In 1973 it was resold again and re-opened as a pornographic theater, initially showing Deep Throat. Though the city of Tucson attempted to block The Rialto in its capacity as a porno theater, they were initially unsuccessful, and it remained in this capacity for five years. During this time, sexologist and one-time porn star Annie Sprinkle got her start in the adult industry working as a vendor at the theater.

During its run as a porno theater, there were several incidents of attempted arson, purportedly stemming from one offended local woman; she succeeded at one point in burning the balcony stairs in 1978, and was never caught.

In 1978, the theater was transformed once again into a Spanish-language cinema, still under the name El Cine Plaza, and continued showing Latino films until 1984, when a boiler explosion devastated the theater, collapsing the stage and resulting in the theater's condemnation.

Concert venue[edit]

The theatre remained closed until 1995, when it was purchased by Paul Bear and Jeb Schoonover. The enterprising duo re-opened the theatre as a concert venue under the original name.

Quickly the Rialto garnered a reputation as Tucson's preeminent music venue, as Bear and Schoonover hosted over 700 shows featuring a diverse range of acts such as The Black Crowes, Lincoln Park, The White Stripes, Maroon 5, Dave Chappelle, Morrissey, Fugazi, Government Mule, Sam Butera, The Afro-Cuban Allstars, King Sunny Ade, Cesaria Evora, Arturo Sandoval, Dwight Yoakam, Merle Haggard, The Vagina Monologues, Quest for Fire and even the Jim Rose Side Show.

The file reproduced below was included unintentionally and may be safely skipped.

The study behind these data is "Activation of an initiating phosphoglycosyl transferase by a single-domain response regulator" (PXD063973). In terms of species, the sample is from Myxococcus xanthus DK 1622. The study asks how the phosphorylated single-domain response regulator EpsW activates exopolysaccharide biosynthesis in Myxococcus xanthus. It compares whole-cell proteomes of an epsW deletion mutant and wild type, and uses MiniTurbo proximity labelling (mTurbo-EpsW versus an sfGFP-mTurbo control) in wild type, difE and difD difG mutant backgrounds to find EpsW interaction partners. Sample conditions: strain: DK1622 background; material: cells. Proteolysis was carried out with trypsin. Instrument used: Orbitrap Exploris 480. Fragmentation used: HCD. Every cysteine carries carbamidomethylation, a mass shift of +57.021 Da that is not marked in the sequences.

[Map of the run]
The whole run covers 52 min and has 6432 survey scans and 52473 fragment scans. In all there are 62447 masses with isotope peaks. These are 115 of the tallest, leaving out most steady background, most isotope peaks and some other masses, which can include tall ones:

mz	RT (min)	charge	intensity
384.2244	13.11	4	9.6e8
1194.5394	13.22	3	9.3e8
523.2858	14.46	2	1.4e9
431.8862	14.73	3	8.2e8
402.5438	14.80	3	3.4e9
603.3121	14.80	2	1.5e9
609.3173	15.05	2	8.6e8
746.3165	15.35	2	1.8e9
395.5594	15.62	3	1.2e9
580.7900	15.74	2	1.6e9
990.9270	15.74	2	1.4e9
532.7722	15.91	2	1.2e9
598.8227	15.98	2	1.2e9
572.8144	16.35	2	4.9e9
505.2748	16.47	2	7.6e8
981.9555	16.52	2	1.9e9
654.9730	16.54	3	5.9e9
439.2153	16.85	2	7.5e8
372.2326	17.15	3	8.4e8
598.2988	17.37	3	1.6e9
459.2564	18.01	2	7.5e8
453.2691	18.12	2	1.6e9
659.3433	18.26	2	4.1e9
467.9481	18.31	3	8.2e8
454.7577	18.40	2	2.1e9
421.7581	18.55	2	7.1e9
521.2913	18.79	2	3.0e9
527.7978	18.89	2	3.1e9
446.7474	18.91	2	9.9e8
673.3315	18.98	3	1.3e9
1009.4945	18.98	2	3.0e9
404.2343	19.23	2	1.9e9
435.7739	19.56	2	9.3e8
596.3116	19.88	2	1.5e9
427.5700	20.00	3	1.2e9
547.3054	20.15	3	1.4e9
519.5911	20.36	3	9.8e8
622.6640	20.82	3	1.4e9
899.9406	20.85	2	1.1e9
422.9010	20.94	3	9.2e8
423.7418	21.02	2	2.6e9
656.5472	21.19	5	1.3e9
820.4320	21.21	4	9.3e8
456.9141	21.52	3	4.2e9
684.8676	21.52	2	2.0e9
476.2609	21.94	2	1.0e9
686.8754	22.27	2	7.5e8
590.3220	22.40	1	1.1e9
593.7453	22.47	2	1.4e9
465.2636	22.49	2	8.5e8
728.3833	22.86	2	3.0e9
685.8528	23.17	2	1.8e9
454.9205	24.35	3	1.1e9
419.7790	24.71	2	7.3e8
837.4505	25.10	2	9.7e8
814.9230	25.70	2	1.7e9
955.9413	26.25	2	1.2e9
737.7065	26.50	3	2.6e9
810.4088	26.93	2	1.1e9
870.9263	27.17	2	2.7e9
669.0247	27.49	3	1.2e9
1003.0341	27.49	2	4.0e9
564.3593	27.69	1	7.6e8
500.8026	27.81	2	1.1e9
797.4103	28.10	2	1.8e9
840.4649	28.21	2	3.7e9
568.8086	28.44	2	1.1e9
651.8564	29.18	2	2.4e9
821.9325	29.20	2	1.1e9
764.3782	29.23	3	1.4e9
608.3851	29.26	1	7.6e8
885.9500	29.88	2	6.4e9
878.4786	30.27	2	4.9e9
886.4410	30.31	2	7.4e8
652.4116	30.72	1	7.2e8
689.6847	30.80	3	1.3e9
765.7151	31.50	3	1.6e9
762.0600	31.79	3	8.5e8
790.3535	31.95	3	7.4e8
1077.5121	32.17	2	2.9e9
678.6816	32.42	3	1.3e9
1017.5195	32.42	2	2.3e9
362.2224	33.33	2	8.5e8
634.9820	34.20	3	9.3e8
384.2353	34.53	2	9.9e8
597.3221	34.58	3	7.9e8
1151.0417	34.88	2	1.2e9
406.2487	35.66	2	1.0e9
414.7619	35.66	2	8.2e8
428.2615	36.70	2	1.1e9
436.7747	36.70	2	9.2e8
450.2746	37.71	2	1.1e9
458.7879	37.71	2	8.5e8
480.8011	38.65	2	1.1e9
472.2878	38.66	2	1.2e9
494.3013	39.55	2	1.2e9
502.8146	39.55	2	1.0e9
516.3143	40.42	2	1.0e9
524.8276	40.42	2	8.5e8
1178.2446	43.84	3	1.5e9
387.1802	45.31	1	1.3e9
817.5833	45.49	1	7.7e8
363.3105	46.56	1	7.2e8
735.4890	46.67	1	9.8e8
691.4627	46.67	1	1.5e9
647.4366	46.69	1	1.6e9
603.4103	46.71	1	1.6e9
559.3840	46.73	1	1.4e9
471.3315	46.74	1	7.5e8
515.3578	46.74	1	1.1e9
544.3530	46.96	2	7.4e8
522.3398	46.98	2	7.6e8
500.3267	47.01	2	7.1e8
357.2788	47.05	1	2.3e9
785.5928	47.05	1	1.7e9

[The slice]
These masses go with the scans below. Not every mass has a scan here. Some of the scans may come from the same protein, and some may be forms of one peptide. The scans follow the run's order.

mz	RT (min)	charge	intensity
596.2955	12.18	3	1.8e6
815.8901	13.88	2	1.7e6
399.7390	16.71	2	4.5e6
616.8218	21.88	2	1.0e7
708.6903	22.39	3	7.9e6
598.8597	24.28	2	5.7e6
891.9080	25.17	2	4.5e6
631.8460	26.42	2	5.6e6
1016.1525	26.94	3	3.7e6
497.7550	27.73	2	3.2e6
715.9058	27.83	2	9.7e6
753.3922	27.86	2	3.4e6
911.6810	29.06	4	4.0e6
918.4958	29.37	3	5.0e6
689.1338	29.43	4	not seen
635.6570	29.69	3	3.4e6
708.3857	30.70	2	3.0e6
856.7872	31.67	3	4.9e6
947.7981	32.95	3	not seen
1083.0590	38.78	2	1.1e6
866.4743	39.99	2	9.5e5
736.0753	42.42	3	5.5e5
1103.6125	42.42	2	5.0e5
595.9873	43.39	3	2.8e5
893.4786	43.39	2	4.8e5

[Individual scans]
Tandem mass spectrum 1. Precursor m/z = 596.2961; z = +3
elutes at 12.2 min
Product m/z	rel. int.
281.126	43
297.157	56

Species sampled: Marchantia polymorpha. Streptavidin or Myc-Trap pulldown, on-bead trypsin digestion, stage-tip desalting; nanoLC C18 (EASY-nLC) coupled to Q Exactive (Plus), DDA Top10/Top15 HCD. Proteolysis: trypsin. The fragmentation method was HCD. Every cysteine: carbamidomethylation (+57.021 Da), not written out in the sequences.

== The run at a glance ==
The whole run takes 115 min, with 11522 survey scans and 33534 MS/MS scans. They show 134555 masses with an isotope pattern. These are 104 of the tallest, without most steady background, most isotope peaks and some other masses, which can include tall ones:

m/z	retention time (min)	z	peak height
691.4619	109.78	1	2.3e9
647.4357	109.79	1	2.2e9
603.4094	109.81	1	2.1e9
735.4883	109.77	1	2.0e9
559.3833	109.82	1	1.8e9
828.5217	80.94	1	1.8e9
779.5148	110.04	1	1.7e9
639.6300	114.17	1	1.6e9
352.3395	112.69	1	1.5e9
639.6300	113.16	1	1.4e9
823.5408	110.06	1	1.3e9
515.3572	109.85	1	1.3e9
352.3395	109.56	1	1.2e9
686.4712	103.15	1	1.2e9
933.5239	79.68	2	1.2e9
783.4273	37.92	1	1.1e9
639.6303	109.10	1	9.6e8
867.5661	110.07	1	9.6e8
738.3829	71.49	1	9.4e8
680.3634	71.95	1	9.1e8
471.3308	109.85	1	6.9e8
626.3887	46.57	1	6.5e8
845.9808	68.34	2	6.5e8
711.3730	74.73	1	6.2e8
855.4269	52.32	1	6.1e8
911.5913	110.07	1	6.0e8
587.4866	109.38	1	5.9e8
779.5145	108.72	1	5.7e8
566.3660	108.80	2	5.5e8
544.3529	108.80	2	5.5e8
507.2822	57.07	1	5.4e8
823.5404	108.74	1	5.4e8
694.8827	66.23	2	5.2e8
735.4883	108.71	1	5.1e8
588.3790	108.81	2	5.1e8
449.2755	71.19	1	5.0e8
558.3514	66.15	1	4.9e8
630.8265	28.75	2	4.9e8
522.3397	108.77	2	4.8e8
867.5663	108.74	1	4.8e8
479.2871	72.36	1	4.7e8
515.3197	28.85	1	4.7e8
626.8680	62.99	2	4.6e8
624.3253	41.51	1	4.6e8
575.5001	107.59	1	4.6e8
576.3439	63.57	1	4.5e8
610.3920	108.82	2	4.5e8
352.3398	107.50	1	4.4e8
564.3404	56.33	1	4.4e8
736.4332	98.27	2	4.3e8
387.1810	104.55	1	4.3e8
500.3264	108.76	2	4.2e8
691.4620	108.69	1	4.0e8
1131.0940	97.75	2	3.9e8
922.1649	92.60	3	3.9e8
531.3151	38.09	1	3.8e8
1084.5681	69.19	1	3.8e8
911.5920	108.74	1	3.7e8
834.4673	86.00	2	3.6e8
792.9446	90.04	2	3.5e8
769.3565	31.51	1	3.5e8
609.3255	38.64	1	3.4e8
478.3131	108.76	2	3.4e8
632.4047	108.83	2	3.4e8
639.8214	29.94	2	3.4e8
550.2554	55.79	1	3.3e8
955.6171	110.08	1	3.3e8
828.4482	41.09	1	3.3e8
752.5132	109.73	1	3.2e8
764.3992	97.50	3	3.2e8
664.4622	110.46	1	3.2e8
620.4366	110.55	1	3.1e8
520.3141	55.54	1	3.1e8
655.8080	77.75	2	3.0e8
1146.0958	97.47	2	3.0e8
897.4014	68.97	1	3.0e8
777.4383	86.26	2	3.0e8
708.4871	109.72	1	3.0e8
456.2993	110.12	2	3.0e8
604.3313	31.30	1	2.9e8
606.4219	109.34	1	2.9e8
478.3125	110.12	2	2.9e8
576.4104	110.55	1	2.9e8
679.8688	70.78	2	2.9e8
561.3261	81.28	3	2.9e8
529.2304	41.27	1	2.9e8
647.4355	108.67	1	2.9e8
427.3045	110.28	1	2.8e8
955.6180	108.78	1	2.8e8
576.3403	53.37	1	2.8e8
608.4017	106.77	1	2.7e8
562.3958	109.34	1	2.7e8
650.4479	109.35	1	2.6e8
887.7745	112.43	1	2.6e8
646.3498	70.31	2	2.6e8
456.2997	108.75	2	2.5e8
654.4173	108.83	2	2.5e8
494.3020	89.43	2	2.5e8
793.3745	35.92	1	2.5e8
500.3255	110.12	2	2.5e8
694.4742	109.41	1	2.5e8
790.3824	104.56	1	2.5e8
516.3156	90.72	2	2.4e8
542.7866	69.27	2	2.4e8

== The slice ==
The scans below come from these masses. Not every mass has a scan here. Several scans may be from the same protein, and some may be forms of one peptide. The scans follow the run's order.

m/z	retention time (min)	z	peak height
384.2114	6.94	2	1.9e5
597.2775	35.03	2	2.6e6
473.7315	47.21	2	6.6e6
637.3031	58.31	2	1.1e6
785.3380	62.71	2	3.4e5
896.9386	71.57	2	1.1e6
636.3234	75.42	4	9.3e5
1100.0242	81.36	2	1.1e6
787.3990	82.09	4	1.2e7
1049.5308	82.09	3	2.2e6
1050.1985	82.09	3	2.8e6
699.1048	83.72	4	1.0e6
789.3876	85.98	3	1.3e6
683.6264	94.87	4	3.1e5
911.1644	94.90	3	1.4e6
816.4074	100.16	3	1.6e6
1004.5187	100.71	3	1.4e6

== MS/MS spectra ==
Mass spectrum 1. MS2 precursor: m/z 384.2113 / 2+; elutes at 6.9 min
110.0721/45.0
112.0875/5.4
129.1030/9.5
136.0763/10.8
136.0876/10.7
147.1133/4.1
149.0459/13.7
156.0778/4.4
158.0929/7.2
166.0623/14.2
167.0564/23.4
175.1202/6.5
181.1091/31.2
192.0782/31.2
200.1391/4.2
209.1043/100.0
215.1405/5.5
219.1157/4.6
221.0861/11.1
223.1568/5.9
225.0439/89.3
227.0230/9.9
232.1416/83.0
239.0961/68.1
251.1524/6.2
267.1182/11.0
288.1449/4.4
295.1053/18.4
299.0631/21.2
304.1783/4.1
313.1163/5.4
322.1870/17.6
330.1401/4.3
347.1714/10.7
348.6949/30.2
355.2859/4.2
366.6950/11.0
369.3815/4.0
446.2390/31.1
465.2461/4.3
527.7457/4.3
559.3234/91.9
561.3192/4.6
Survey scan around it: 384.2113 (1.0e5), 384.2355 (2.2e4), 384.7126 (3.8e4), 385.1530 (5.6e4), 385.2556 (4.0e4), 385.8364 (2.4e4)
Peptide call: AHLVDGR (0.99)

In 2004, Bear and Schoonover sold the theatre to the City of Tucson, as part of Rio Nuevo, a downtown revitalization project. The Rialto Theatre is now operated by a nonprofit organization, the Rialto Theatre Foundation, which has leased the theater from the Rio Nuevo District for 50 years. The executive director of the foundation is Curtis McCrary who continues the tradition of producing the finest concerts in Tucson.

The Rialto Theatre is one of several historic theater and concert venues built along Congress Street, the others being Club Congress (directly across the street) and the newly renovated Fox Theatre several blocks to the west.

Both structures were listed in the National Register of Historic Places in 2003

Description[edit]

The Rialto Theatre is located in one of the more urban districts of downtown Tucson, across the street from Club Congress. It bears much similarity to the neighboring Hotel Congress, being built in the same year and by the same contractors.

In its capacity as a concert venue since 1995, The Rialto was in need of many repairs, as it still sported a swamp cooler (rather than more modern air conditioning) and a dilapidated interior. Since its latest revitalization in 2004, the theater still boasts some of its original historic interior with a nod to an art nouveau motif, along with new and much-needed air conditioners.

Primarily holding music concerts from all genres, The Rialto hosts other shows and events as well, from dance, performance, and occasional film screenings. Approximately 150 events occur at the Rialto annually, with reported attendance of more than 100,000 patrons.

See also[edit]

References[edit]

External links[edit]